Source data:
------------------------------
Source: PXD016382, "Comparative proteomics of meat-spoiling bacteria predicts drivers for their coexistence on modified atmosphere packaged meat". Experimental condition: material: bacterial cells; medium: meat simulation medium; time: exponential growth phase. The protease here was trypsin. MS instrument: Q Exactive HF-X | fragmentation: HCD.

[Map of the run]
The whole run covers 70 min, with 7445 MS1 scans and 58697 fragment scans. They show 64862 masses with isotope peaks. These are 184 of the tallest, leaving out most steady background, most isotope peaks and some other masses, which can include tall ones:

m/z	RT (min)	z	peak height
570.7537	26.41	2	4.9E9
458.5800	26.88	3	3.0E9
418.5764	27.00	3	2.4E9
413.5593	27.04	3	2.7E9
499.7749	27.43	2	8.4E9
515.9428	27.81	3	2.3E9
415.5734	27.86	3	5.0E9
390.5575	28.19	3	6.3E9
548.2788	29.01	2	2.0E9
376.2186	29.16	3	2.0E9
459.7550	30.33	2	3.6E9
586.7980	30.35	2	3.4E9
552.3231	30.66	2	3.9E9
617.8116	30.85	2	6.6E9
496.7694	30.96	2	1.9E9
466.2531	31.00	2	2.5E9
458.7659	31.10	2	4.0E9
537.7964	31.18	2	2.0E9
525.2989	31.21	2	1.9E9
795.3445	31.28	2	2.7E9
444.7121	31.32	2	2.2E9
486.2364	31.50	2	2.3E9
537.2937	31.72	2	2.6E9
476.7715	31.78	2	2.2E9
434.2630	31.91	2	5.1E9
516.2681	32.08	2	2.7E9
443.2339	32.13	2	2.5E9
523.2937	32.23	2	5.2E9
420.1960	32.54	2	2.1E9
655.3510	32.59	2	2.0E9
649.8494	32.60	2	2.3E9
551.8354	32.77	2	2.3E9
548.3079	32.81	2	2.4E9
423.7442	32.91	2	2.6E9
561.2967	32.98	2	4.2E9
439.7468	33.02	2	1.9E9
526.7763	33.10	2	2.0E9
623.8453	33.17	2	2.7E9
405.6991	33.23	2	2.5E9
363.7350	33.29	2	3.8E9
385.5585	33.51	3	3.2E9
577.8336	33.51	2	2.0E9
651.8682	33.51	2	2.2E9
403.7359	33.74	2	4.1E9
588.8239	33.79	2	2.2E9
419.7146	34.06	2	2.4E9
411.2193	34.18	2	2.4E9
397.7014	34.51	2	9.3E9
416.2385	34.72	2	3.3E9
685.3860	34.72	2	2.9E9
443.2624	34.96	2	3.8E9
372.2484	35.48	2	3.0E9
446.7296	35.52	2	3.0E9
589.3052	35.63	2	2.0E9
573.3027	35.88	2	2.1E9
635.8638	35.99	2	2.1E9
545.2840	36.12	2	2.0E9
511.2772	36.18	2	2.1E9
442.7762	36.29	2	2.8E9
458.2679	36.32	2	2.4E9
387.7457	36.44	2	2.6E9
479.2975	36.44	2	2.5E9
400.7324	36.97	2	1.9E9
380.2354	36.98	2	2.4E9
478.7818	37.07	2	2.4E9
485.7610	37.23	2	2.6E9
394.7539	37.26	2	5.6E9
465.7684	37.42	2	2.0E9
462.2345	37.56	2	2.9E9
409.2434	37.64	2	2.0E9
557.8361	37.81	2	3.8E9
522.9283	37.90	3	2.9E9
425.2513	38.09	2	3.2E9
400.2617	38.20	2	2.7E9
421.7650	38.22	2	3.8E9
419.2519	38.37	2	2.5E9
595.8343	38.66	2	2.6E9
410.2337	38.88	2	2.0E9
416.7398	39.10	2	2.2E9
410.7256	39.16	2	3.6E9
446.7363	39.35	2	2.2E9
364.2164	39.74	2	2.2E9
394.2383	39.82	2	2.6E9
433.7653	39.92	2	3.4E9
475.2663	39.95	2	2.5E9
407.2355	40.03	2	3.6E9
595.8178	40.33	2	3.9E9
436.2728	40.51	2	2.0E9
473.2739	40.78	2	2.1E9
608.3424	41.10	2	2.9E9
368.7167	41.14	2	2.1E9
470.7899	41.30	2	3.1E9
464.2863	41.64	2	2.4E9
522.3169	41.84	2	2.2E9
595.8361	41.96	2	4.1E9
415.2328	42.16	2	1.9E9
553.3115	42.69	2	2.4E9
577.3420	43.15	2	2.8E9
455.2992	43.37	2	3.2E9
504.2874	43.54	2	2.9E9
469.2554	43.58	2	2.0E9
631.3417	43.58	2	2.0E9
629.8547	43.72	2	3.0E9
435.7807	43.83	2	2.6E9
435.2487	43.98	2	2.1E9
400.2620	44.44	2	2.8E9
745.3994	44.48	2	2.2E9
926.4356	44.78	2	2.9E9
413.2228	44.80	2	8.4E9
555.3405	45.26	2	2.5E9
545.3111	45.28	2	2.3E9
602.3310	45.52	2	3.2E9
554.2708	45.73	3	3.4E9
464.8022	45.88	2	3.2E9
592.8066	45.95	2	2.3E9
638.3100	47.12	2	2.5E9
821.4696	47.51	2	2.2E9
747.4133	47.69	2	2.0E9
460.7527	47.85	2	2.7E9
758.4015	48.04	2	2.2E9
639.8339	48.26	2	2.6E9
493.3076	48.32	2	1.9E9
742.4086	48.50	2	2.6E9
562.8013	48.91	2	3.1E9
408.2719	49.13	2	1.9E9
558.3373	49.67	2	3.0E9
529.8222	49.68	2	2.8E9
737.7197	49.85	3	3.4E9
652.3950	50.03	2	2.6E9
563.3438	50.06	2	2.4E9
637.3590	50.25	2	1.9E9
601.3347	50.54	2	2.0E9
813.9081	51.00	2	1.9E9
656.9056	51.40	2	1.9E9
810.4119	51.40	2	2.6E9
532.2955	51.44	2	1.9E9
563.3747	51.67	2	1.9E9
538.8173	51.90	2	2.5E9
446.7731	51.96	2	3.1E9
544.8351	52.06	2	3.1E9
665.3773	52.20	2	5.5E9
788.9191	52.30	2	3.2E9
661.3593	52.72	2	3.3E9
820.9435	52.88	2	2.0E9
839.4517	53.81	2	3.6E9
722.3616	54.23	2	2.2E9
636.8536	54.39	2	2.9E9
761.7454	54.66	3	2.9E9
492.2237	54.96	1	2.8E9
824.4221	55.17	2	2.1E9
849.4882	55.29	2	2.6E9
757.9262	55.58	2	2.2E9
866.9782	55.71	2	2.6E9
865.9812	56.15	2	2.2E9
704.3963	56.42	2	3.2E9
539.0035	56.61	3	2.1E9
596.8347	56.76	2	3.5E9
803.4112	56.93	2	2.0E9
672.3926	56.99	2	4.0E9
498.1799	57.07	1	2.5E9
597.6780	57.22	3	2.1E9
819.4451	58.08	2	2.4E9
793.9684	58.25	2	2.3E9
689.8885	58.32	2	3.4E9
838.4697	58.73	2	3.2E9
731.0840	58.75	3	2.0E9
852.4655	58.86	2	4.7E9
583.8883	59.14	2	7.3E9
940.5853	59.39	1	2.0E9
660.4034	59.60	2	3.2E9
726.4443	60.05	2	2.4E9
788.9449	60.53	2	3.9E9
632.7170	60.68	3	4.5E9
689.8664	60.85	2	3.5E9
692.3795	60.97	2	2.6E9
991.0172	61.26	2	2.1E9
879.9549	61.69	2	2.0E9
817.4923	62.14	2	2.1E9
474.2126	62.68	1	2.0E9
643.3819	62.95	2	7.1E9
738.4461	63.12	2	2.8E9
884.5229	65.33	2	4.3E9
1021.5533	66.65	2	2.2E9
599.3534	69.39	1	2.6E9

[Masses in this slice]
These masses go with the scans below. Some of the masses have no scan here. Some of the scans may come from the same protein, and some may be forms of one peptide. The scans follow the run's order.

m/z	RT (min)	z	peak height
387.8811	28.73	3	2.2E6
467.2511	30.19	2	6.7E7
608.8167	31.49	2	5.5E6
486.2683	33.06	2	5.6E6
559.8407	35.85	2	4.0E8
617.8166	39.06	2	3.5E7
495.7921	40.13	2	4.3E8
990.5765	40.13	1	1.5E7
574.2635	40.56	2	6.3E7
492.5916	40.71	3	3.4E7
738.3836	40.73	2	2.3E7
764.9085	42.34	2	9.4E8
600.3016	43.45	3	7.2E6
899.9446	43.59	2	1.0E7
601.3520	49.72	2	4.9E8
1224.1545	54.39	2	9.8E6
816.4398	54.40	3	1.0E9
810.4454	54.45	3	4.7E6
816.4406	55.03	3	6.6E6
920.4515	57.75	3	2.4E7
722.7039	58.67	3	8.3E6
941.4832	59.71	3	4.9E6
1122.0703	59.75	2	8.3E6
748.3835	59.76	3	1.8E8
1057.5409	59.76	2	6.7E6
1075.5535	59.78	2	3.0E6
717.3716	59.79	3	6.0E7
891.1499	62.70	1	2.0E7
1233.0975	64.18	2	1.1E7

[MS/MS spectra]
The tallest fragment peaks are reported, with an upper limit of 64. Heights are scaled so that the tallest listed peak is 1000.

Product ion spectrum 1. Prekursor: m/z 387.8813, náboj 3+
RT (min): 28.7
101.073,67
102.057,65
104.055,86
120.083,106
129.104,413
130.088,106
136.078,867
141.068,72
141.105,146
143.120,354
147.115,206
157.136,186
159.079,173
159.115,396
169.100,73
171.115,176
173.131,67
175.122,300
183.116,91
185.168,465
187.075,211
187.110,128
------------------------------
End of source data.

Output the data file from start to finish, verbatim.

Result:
Source: PXD016382, "Comparative proteomics of meat-spoiling bacteria predicts drivers for their coexistence on modified atmosphere packaged meat". Experimental condition: material: bacterial cells; medium: meat simulation medium; time: exponential growth phase. The protease here was trypsin. MS instrument: Q Exactive HF-X | fragmentation: HCD.

[Map of the run]
The whole run covers 70 min, with 7445 MS1 scans and 58697 fragment scans. They show 64862 masses with isotope peaks. These are 184 of the tallest, leaving out most steady background, most isotope peaks and some other masses, which can include tall ones:

m/z	RT (min)	z	peak height
570.7537	26.41	2	4.9E9
458.5800	26.88	3	3.0E9
418.5764	27.00	3	2.4E9
413.5593	27.04	3	2.7E9
499.7749	27.43	2	8.4E9
515.9428	27.81	3	2.3E9
415.5734	27.86	3	5.0E9
390.5575	28.19	3	6.3E9
548.2788	29.01	2	2.0E9
376.2186	29.16	3	2.0E9
459.7550	30.33	2	3.6E9
586.7980	30.35	2	3.4E9
552.3231	30.66	2	3.9E9
617.8116	30.85	2	6.6E9
496.7694	30.96	2	1.9E9
466.2531	31.00	2	2.5E9
458.7659	31.10	2	4.0E9
537.7964	31.18	2	2.0E9
525.2989	31.21	2	1.9E9
795.3445	31.28	2	2.7E9
444.7121	31.32	2	2.2E9
486.2364	31.50	2	2.3E9
537.2937	31.72	2	2.6E9
476.7715	31.78	2	2.2E9
434.2630	31.91	2	5.1E9
516.2681	32.08	2	2.7E9
443.2339	32.13	2	2.5E9
523.2937	32.23	2	5.2E9
420.1960	32.54	2	2.1E9
655.3510	32.59	2	2.0E9
649.8494	32.60	2	2.3E9
551.8354	32.77	2	2.3E9
548.3079	32.81	2	2.4E9
423.7442	32.91	2	2.6E9
561.2967	32.98	2	4.2E9
439.7468	33.02	2	1.9E9
526.7763	33.10	2	2.0E9
623.8453	33.17	2	2.7E9
405.6991	33.23	2	2.5E9
363.7350	33.29	2	3.8E9
385.5585	33.51	3	3.2E9
577.8336	33.51	2	2.0E9
651.8682	33.51	2	2.2E9
403.7359	33.74	2	4.1E9
588.8239	33.79	2	2.2E9
419.7146	34.06	2	2.4E9
411.2193	34.18	2	2.4E9
397.7014	34.51	2	9.3E9
416.2385	34.72	2	3.3E9
685.3860	34.72	2	2.9E9
443.2624	34.96	2	3.8E9
372.2484	35.48	2	3.0E9
446.7296	35.52	2	3.0E9
589.3052	35.63	2	2.0E9
573.3027	35.88	2	2.1E9
635.8638	35.99	2	2.1E9
545.2840	36.12	2	2.0E9
511.2772	36.18	2	2.1E9
442.7762	36.29	2	2.8E9
458.2679	36.32	2	2.4E9
387.7457	36.44	2	2.6E9
479.2975	36.44	2	2.5E9
400.7324	36.97	2	1.9E9
380.2354	36.98	2	2.4E9
478.7818	37.07	2	2.4E9
485.7610	37.23	2	2.6E9
394.7539	37.26	2	5.6E9
465.7684	37.42	2	2.0E9
462.2345	37.56	2	2.9E9
409.2434	37.64	2	2.0E9
557.8361	37.81	2	3.8E9
522.9283	37.90	3	2.9E9
425.2513	38.09	2	3.2E9
400.2617	38.20	2	2.7E9
421.7650	38.22	2	3.8E9
419.2519	38.37	2	2.5E9
595.8343	38.66	2	2.6E9
410.2337	38.88	2	2.0E9
416.7398	39.10	2	2.2E9
410.7256	39.16	2	3.6E9
446.7363	39.35	2	2.2E9
364.2164	39.74	2	2.2E9
394.2383	39.82	2	2.6E9
433.7653	39.92	2	3.4E9
475.2663	39.95	2	2.5E9
407.2355	40.03	2	3.6E9
595.8178	40.33	2	3.9E9
436.2728	40.51	2	2.0E9
473.2739	40.78	2	2.1E9
608.3424	41.10	2	2.9E9
368.7167	41.14	2	2.1E9
470.7899	41.30	2	3.1E9
464.2863	41.64	2	2.4E9
522.3169	41.84	2	2.2E9
595.8361	41.96	2	4.1E9
415.2328	42.16	2	1.9E9
553.3115	42.69	2	2.4E9
577.3420	43.15	2	2.8E9
455.2992	43.37	2	3.2E9
504.2874	43.54	2	2.9E9
469.2554	43.58	2	2.0E9
631.3417	43.58	2	2.0E9
629.8547	43.72	2	3.0E9
435.7807	43.83	2	2.6E9
435.2487	43.98	2	2.1E9
400.2620	44.44	2	2.8E9
745.3994	44.48	2	2.2E9
926.4356	44.78	2	2.9E9
413.2228	44.80	2	8.4E9
555.3405	45.26	2	2.5E9
545.3111	45.28	2	2.3E9
602.3310	45.52	2	3.2E9
554.2708	45.73	3	3.4E9
464.8022	45.88	2	3.2E9
592.8066	45.95	2	2.3E9
638.3100	47.12	2	2.5E9
821.4696	47.51	2	2.2E9
747.4133	47.69	2	2.0E9
460.7527	47.85	2	2.7E9
758.4015	48.04	2	2.2E9
639.8339	48.26	2	2.6E9
493.3076	48.32	2	1.9E9
742.4086	48.50	2	2.6E9
562.8013	48.91	2	3.1E9
408.2719	49.13	2	1.9E9
558.3373	49.67	2	3.0E9
529.8222	49.68	2	2.8E9
737.7197	49.85	3	3.4E9
652.3950	50.03	2	2.6E9
563.3438	50.06	2	2.4E9
637.3590	50.25	2	1.9E9
601.3347	50.54	2	2.0E9
813.9081	51.00	2	1.9E9
656.9056	51.40	2	1.9E9
810.4119	51.40	2	2.6E9
532.2955	51.44	2	1.9E9
563.3747	51.67	2	1.9E9
538.8173	51.90	2	2.5E9
446.7731	51.96	2	3.1E9
544.8351	52.06	2	3.1E9
665.3773	52.20	2	5.5E9
788.9191	52.30	2	3.2E9
661.3593	52.72	2	3.3E9
820.9435	52.88	2	2.0E9
839.4517	53.81	2	3.6E9
722.3616	54.23	2	2.2E9
636.8536	54.39	2	2.9E9
761.7454	54.66	3	2.9E9
492.2237	54.96	1	2.8E9
824.4221	55.17	2	2.1E9
849.4882	55.29	2	2.6E9
757.9262	55.58	2	2.2E9
866.9782	55.71	2	2.6E9
865.9812	56.15	2	2.2E9
704.3963	56.42	2	3.2E9
539.0035	56.61	3	2.1E9
596.8347	56.76	2	3.5E9
803.4112	56.93	2	2.0E9
672.3926	56.99	2	4.0E9
498.1799	57.07	1	2.5E9
597.6780	57.22	3	2.1E9
819.4451	58.08	2	2.4E9
793.9684	58.25	2	2.3E9
689.8885	58.32	2	3.4E9
838.4697	58.73	2	3.2E9
731.0840	58.75	3	2.0E9
852.4655	58.86	2	4.7E9
583.8883	59.14	2	7.3E9
940.5853	59.39	1	2.0E9
660.4034	59.60	2	3.2E9
726.4443	60.05	2	2.4E9
788.9449	60.53	2	3.9E9
632.7170	60.68	3	4.5E9
689.8664	60.85	2	3.5E9
692.3795	60.97	2	2.6E9
991.0172	61.26	2	2.1E9
879.9549	61.69	2	2.0E9
817.4923	62.14	2	2.1E9
474.2126	62.68	1	2.0E9
643.3819	62.95	2	7.1E9
738.4461	63.12	2	2.8E9
884.5229	65.33	2	4.3E9
1021.5533	66.65	2	2.2E9
599.3534	69.39	1	2.6E9

[Masses in this slice]
These masses go with the scans below. Some of the masses have no scan here. Some of the scans may come from the same protein, and some may be forms of one peptide. The scans follow the run's order.

m/z	RT (min)	z	peak height
387.8811	28.73	3	2.2E6
467.2511	30.19	2	6.7E7
608.8167	31.49	2	5.5E6
486.2683	33.06	2	5.6E6
559.8407	35.85	2	4.0E8
617.8166	39.06	2	3.5E7
495.7921	40.13	2	4.3E8
990.5765	40.13	1	1.5E7
574.2635	40.56	2	6.3E7
492.5916	40.71	3	3.4E7
738.3836	40.73	2	2.3E7
764.9085	42.34	2	9.4E8
600.3016	43.45	3	7.2E6
899.9446	43.59	2	1.0E7
601.3520	49.72	2	4.9E8
1224.1545	54.39	2	9.8E6
816.4398	54.40	3	1.0E9
810.4454	54.45	3	4.7E6
816.4406	55.03	3	6.6E6
920.4515	57.75	3	2.4E7
722.7039	58.67	3	8.3E6
941.4832	59.71	3	4.9E6
1122.0703	59.75	2	8.3E6
748.3835	59.76	3	1.8E8
1057.5409	59.76	2	6.7E6
1075.5535	59.78	2	3.0E6
717.3716	59.79	3	6.0E7
891.1499	62.70	1	2.0E7
1233.0975	64.18	2	1.1E7

[MS/MS spectra]
The tallest fragment peaks are reported, with an upper limit of 64. Heights are scaled so that the tallest listed peak is 1000.

Product ion spectrum 1. Prekursor: m/z 387.8813, náboj 3+
RT (min): 28.7
101.073,67
102.057,65
104.055,86
120.083,106
129.104,413
130.088,106
136.078,867
141.068,72
141.105,146
143.120,354
147.115,206
157.136,186
159.079,173
159.115,396
169.100,73
171.115,176
173.131,67
175.122,300
183.116,91
185.168,465
187.075,211
187.110,128